All Technology Assists

Some critics argue that it’s silly to categorise some technology as “assistive” and other technology as simply “technology.” All technology assists its users, whether we classify them as “disabled” or not.  As Sara Hendren wrote in WIRED:

“Honestly — what technology are you using that’s not assistive? Your smartphone? Your eyeglasses? Headphones? And those three examples alone are assisting you in multiple registers: They’re enabling or augmenting a sensory experience, say, or providing navigational information.

Not only is mainstream technology assistive, technology designed for those with legally protected disabilities often helps those without them. Or, more generally, improving accessibility for one group improves accessibility for all, in ways we can’t always predict. Click here to read more about this article

Nowadays, subtitles are no longer just for the hard of hearing! An enormous number of people without hearing impairment are choosing to watch with words. Why?

  • Removes language barrier. There are a lot of people who speak English as a second language. Being able to read captions as well as hear what’s being said, can make it a lot easier for people to understand.
  • So they can watch something in a loud environment or even without distracting others.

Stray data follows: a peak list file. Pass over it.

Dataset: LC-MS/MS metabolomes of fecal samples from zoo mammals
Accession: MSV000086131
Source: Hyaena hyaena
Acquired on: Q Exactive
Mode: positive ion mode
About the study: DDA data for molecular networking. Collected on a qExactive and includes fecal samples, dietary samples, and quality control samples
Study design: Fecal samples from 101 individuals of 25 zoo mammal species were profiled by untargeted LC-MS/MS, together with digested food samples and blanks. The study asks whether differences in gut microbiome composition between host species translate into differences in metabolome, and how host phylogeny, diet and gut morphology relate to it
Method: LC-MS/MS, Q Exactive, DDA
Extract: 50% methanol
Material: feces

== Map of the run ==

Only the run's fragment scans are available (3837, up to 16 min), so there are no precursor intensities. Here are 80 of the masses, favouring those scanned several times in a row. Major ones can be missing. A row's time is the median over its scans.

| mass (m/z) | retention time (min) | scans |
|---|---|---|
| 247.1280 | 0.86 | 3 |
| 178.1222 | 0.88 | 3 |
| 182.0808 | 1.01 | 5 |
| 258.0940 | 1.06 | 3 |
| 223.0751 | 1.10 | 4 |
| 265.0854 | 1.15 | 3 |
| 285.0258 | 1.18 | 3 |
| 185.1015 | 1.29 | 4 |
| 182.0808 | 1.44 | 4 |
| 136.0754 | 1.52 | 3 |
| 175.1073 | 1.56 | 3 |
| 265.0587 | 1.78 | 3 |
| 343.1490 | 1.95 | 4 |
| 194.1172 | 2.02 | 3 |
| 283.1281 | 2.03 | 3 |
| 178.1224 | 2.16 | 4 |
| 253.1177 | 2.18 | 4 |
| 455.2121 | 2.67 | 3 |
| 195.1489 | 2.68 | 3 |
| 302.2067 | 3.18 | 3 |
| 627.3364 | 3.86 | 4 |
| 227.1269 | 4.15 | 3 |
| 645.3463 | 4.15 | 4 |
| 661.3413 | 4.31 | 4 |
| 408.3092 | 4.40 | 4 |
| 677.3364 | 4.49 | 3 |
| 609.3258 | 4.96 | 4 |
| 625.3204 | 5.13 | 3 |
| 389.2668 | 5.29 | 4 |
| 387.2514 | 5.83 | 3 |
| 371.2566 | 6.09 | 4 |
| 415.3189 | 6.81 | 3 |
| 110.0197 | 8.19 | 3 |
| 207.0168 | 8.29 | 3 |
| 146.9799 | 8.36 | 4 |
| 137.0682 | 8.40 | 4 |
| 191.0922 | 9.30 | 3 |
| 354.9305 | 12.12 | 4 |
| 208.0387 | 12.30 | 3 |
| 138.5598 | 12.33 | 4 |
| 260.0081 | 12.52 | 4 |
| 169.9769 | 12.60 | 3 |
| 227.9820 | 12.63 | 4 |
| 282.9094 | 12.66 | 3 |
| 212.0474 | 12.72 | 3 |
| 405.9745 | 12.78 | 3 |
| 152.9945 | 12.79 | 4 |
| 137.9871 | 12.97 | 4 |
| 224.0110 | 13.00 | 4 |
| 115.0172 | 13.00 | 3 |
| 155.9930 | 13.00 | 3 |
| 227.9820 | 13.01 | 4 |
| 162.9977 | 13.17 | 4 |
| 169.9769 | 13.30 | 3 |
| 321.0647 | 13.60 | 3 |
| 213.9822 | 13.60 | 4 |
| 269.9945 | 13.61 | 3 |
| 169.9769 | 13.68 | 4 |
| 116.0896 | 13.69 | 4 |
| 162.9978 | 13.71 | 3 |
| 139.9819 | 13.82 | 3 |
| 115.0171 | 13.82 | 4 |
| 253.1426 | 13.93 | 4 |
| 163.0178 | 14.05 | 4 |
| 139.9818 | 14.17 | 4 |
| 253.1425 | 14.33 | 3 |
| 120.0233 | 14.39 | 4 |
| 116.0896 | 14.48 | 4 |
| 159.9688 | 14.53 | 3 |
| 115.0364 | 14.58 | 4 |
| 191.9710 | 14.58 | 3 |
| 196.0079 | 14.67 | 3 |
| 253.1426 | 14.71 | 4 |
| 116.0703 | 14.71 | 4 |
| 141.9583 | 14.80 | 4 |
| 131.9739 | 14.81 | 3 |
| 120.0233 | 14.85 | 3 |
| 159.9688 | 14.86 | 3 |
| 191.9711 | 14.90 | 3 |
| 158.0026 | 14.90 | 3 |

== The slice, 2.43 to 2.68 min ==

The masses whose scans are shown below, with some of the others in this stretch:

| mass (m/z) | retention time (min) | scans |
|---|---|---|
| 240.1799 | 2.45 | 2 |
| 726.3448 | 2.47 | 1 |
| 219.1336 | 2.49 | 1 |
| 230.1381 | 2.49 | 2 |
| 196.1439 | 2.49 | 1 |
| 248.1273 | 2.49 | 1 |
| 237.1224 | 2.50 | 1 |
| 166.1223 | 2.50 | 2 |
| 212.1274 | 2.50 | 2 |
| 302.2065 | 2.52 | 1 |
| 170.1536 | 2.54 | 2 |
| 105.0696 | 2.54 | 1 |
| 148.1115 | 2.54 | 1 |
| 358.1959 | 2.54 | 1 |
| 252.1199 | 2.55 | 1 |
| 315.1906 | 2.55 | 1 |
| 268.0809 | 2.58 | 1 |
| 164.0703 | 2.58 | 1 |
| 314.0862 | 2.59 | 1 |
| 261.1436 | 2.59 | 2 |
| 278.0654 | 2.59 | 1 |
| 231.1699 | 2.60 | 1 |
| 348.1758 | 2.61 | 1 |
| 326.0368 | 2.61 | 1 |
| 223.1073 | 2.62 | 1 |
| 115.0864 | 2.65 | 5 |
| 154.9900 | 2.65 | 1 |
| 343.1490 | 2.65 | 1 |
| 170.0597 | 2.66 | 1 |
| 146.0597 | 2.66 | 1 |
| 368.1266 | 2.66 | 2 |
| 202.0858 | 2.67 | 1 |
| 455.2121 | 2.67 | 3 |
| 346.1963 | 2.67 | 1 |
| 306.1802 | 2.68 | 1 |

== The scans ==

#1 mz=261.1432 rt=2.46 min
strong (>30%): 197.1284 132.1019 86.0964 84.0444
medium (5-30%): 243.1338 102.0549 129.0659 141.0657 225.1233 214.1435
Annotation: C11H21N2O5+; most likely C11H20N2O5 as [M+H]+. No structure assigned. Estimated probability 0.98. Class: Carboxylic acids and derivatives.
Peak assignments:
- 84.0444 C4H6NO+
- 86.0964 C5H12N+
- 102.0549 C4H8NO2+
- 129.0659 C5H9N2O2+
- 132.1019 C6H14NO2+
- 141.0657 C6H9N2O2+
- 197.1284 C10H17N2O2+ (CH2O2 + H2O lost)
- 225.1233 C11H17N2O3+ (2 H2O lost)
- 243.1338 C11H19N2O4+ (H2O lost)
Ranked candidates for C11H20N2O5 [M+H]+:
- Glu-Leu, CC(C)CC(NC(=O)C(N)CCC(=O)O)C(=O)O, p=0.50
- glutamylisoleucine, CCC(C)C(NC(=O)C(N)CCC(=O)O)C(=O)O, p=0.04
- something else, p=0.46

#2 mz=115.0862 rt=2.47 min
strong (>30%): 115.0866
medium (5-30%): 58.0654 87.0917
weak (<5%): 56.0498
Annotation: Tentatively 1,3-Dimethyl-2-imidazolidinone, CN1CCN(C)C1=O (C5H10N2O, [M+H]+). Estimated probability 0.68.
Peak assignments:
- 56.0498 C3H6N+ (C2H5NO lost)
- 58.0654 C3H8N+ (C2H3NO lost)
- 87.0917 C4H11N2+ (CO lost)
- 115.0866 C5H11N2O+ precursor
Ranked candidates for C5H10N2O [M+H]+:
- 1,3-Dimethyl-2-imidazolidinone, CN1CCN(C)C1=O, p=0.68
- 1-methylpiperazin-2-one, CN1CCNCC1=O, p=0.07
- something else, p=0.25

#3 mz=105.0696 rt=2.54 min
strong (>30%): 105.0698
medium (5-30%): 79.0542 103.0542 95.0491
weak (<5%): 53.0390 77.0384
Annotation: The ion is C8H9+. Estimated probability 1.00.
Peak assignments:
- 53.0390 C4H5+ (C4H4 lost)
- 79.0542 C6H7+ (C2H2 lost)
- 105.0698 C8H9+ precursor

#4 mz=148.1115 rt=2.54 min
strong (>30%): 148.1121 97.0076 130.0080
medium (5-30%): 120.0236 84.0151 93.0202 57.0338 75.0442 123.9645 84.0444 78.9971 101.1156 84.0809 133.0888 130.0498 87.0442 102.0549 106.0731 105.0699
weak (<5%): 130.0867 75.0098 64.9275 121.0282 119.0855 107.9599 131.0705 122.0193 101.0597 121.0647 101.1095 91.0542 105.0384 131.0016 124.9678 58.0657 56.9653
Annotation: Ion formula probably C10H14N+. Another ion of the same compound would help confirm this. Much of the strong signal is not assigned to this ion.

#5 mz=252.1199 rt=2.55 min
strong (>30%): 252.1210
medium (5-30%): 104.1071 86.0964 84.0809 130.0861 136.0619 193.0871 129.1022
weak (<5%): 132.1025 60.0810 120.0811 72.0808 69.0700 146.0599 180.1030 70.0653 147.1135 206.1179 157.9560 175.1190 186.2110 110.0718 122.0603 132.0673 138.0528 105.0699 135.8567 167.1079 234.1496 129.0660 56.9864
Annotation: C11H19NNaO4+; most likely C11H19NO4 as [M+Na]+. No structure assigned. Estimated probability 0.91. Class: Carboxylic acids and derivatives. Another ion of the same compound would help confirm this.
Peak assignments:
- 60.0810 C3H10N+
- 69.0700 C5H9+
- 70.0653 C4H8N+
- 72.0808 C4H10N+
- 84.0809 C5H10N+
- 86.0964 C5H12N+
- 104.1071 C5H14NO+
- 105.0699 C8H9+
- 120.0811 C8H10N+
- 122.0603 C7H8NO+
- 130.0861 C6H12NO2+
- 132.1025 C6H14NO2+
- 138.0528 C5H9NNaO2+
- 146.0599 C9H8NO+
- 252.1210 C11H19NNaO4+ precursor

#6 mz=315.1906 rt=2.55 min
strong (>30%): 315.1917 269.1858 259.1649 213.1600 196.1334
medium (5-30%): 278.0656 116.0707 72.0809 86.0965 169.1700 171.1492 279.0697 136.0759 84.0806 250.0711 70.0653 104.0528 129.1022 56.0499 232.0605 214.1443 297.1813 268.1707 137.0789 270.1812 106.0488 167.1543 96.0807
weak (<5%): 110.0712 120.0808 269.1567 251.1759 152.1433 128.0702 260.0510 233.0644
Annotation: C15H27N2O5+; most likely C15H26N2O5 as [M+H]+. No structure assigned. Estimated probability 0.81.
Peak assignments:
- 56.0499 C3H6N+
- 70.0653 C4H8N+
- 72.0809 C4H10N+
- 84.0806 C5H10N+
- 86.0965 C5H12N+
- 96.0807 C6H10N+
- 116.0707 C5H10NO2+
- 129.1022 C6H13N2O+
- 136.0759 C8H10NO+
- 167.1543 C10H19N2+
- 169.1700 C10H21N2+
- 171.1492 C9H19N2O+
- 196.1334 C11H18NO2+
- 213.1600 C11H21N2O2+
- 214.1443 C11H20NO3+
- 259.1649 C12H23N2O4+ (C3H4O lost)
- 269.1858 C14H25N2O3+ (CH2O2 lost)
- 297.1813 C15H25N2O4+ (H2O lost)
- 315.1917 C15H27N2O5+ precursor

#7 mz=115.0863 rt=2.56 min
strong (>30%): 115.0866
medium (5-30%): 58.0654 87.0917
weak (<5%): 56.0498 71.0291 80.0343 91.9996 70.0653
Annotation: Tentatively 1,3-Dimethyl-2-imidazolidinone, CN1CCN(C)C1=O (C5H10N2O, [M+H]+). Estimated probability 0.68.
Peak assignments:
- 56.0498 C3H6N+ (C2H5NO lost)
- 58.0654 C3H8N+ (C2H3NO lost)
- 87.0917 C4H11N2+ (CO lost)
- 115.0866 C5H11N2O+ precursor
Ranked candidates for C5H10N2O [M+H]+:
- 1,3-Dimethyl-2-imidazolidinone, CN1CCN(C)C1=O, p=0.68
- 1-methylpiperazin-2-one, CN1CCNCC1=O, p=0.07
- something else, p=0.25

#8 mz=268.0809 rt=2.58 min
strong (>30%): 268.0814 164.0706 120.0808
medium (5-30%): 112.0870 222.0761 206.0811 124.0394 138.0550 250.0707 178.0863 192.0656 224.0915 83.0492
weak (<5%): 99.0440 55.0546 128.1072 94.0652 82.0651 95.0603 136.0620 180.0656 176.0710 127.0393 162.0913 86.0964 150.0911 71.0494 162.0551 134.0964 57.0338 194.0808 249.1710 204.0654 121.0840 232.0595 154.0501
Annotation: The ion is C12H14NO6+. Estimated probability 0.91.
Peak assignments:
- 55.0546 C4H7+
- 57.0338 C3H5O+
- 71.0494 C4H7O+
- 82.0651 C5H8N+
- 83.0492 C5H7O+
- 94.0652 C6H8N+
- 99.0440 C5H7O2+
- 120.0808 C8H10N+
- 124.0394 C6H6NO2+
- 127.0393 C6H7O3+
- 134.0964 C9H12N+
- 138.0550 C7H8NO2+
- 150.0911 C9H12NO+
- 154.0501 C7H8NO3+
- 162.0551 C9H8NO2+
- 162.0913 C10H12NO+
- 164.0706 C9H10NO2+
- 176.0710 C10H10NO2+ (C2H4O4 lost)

• When the audio speakers on a device aren’t loud enough
  • For taking notes from educational or resource videos

Have you ever thought of having a live captioning or a live translation system at events, during work meetings or in the classroom?

There are many people who have some sort of hearing impairment and most of them rely on written forms of communication.

Providing captions and transcriptions at the events, during telephone conference meetings via computer and/or in the classroom enhances the quality of the communication. It ensures everyone can accurately comprehend your message and provides a service that allows for inclusivity and creates an accessible environment for everyone. Additionally, it promotes a positive atmosphere and a greater level of communication. Having a live translation system removes language barriers by providing written translations of the spoken words in real-time.

Our speech to text platform produces spoken words in a compatible web-browser format for people who struggle with listening comprehension in teleconference calls via computer, conferences and lecture rooms.

Contact us for free trial